In a nutshell, regular quality sleep will keep your brain in a powerful, balanced cycle of health that will support you in a whole host of ways.
Most adults need between seven to eight hours sleep a night. And, it’s important to sleep close to this amount every night. Three hours one night and 10 hours the next throws your brain chemistry and your circadian rhythm out of balance. When it comes to sleep, routine is king.
There are many guided meditations you can try, online or in many of the meditation apps. Whichever you choose, please keep this in mind: sleep is a natural process. It’s not something you should need to force. Deep sleep meditations are just a way to encourage your mind, body and spirit to do what it naturally wants to do: rest, heal and rejuvenate. Every night.
Here are a couple of deep sleep meditation videos I recommend. If poor sleep is troubling you, I hope you’ll give them a try.
This is a lovely breath and body scan deep sleep meditation. At just 15 minutes, it's a great one to practise just prior to heading to bed.
This guided meditation is an example of another type of deep sleep meditation: a visualization journey. Stephenson’s “Floating Among the Stars” meditation begins with a relaxation session then takes you through a visualization experience.
Meditation is uniquely suited as a before-sleep routine, especially deep sleep meditations that help you release stressful thoughts (the biggest cause of insomnia for many of us). Breath and body scan meditations are the oldest and most effective deep sleep meditations.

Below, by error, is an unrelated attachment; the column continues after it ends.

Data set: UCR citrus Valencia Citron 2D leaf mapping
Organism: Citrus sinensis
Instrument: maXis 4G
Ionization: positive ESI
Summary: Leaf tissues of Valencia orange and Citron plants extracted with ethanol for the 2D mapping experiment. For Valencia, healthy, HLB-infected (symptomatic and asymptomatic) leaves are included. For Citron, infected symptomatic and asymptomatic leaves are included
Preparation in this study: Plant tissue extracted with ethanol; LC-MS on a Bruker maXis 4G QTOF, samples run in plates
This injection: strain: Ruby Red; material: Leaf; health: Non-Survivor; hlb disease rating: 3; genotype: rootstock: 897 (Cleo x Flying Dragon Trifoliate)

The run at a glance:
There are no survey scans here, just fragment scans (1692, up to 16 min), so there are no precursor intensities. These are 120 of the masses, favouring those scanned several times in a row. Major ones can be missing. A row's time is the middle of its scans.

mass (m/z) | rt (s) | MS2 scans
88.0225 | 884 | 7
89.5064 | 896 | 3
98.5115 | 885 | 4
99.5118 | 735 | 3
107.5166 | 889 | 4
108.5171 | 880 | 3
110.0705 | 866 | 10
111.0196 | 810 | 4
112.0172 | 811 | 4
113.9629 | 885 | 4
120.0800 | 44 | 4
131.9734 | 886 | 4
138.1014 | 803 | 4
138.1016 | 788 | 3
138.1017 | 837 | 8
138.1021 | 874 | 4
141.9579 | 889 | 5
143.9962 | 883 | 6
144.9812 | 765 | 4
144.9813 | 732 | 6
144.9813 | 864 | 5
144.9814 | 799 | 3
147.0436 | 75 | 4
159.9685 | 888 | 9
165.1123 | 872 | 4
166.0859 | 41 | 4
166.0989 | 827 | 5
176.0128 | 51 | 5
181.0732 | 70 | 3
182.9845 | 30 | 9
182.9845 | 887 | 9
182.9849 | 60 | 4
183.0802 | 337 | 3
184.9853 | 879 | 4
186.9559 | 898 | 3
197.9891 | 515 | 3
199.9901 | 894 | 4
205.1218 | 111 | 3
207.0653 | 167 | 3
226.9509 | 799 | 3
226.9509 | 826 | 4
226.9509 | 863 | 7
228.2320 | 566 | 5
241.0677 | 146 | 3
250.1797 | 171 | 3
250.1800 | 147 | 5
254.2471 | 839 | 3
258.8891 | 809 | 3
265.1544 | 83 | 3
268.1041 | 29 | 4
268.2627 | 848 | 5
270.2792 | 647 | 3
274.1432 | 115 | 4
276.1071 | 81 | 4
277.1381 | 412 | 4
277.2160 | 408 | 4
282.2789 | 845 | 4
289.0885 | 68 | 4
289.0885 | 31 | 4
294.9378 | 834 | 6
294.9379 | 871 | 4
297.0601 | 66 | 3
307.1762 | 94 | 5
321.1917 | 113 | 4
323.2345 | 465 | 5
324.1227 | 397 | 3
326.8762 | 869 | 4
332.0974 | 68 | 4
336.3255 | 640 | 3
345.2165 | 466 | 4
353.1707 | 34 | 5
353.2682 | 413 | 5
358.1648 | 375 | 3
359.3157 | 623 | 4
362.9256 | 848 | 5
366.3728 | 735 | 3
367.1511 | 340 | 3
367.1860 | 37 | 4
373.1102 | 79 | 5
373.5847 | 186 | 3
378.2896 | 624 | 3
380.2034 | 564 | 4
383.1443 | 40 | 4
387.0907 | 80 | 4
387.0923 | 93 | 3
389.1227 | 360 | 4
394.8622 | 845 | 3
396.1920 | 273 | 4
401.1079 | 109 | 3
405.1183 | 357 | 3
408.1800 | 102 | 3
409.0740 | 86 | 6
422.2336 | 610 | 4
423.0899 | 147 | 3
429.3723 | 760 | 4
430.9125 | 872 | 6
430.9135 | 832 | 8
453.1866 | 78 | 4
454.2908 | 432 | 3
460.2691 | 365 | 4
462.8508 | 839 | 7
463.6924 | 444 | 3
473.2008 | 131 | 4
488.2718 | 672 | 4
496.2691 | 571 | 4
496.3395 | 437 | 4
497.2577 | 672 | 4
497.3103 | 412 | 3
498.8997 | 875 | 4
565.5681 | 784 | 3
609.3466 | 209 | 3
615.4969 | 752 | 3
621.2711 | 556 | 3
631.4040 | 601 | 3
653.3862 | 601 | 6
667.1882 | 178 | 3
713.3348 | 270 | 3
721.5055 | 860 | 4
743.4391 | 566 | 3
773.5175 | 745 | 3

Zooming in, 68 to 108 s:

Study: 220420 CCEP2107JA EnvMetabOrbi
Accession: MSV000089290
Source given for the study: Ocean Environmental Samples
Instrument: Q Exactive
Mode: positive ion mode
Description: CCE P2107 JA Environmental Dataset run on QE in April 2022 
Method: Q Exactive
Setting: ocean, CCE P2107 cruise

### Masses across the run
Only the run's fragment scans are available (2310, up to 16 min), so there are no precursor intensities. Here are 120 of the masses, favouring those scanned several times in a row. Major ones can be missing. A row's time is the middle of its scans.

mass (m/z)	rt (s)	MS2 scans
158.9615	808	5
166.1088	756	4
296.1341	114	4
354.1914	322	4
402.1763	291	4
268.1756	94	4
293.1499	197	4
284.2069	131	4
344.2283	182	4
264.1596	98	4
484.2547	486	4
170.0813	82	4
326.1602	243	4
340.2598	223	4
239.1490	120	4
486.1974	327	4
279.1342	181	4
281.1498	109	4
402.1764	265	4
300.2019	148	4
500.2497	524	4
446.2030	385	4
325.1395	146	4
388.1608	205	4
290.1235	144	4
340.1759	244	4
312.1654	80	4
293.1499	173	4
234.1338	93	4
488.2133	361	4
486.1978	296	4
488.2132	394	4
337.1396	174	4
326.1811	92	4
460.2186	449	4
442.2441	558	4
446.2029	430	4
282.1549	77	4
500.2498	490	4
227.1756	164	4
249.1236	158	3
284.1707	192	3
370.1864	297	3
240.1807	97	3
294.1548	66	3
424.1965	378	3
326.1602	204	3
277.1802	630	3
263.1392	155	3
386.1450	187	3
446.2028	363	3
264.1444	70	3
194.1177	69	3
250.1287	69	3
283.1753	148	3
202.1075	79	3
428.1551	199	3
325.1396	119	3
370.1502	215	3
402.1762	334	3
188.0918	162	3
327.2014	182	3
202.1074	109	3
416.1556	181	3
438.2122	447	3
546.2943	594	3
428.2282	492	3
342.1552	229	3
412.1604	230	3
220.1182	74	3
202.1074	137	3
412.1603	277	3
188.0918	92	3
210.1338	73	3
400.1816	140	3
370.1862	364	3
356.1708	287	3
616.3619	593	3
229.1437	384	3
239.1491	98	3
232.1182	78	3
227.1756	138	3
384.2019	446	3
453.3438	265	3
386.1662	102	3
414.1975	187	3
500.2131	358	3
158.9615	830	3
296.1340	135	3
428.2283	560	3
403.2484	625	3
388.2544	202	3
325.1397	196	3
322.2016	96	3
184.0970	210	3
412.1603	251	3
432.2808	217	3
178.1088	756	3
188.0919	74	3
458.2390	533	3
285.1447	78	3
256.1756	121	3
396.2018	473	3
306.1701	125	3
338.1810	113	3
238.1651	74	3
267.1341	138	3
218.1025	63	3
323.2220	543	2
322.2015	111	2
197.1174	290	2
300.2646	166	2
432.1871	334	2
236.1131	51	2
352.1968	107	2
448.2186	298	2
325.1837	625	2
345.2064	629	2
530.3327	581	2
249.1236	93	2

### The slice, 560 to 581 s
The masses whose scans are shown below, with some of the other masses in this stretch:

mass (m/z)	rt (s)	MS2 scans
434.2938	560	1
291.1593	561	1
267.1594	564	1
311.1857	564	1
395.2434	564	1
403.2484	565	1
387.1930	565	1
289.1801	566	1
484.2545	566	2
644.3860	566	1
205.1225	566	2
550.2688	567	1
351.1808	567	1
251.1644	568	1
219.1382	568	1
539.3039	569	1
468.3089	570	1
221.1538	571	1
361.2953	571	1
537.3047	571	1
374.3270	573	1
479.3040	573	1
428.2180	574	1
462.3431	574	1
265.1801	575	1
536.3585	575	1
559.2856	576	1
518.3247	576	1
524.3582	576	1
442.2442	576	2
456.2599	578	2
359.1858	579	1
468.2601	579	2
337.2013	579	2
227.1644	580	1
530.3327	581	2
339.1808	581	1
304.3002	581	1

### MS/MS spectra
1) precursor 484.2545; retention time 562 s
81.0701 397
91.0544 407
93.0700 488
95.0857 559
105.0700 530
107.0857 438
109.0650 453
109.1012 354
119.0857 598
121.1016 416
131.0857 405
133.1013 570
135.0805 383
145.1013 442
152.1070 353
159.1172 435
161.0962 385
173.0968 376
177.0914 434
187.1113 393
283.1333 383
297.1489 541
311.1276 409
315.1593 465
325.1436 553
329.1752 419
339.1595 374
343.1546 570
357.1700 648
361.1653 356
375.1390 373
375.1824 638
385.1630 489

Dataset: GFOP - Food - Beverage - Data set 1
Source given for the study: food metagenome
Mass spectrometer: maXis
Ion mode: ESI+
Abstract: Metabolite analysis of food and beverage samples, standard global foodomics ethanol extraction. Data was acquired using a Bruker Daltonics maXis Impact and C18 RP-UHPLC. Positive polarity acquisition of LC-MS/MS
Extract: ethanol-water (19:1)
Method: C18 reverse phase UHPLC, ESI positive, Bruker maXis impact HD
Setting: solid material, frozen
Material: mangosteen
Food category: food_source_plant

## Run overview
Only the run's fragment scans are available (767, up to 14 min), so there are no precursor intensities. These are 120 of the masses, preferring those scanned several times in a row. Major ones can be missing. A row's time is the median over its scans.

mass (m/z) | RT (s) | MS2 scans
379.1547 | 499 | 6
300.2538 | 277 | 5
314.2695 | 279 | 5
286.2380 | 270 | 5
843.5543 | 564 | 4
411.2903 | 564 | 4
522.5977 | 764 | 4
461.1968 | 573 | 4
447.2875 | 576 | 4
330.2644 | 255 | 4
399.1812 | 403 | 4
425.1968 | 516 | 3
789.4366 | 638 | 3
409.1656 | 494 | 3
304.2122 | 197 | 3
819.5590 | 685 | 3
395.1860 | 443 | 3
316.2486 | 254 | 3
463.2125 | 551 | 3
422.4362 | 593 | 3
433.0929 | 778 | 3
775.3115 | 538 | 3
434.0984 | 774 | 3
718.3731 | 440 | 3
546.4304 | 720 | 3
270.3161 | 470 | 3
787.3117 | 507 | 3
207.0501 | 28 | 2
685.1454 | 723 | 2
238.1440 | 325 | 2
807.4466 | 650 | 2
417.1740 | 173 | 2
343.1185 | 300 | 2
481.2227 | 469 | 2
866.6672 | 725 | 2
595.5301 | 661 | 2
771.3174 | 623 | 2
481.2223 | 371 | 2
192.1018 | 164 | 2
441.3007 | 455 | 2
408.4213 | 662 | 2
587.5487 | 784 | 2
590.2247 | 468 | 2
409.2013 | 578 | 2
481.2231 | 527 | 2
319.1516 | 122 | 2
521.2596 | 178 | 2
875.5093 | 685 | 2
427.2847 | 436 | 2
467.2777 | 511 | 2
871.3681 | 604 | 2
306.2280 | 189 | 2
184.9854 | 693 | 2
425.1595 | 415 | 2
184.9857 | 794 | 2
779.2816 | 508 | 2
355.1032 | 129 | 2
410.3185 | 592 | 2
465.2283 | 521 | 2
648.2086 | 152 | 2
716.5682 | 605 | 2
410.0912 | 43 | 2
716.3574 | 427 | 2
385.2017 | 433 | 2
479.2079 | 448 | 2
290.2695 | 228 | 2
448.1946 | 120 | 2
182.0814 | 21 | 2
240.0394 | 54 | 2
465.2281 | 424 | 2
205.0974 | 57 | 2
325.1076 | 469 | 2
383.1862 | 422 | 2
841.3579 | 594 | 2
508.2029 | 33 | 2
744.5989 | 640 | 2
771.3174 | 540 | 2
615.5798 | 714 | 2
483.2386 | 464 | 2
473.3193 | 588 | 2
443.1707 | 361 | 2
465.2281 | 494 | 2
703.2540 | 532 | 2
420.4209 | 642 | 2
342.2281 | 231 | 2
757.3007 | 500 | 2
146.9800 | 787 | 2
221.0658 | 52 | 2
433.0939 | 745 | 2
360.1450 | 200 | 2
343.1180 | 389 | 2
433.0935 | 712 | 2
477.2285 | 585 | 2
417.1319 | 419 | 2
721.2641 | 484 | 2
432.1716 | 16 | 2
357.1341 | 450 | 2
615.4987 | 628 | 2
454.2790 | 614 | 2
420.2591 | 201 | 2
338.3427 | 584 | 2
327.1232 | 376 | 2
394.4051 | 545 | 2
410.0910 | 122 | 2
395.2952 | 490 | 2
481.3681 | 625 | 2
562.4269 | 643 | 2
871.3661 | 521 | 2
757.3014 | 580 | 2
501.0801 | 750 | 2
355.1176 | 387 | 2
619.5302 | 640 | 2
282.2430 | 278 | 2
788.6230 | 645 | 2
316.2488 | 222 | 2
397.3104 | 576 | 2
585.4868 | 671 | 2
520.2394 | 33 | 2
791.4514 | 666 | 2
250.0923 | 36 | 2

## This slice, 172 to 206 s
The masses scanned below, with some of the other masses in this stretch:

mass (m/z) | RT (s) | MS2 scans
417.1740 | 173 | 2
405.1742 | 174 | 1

Here are just a few reasons why these meditations will be a helpful tool if you have sleep issues. Again, they will help you to focus on your body and physical sensations, instead of your thoughts. You might have noticed that your troubling thoughts all seem to come out when you get into bed! Not only that, but if you’re like me, you might try to think yourself into sleep; you can probably guess how well that works.
Meditation enables your pre-sleep brain shutterstock/shurkin_so
I can’t overstate how much your sleep will improve if you embrace deep sleep meditations that gently direct your attention away from your thoughts. If you try to STOP your thoughts, this is a direct path to frustration. But if you give your attention something else to focus on, you’ll start to feel your mind relax.
Saying that, it’s really important not to expect your mind to go willingly at first. Thinking, planning and worrying as we settle down for the night are all ingrained habits for most of us. So, please be patient as you try any of these deep sleep meditation.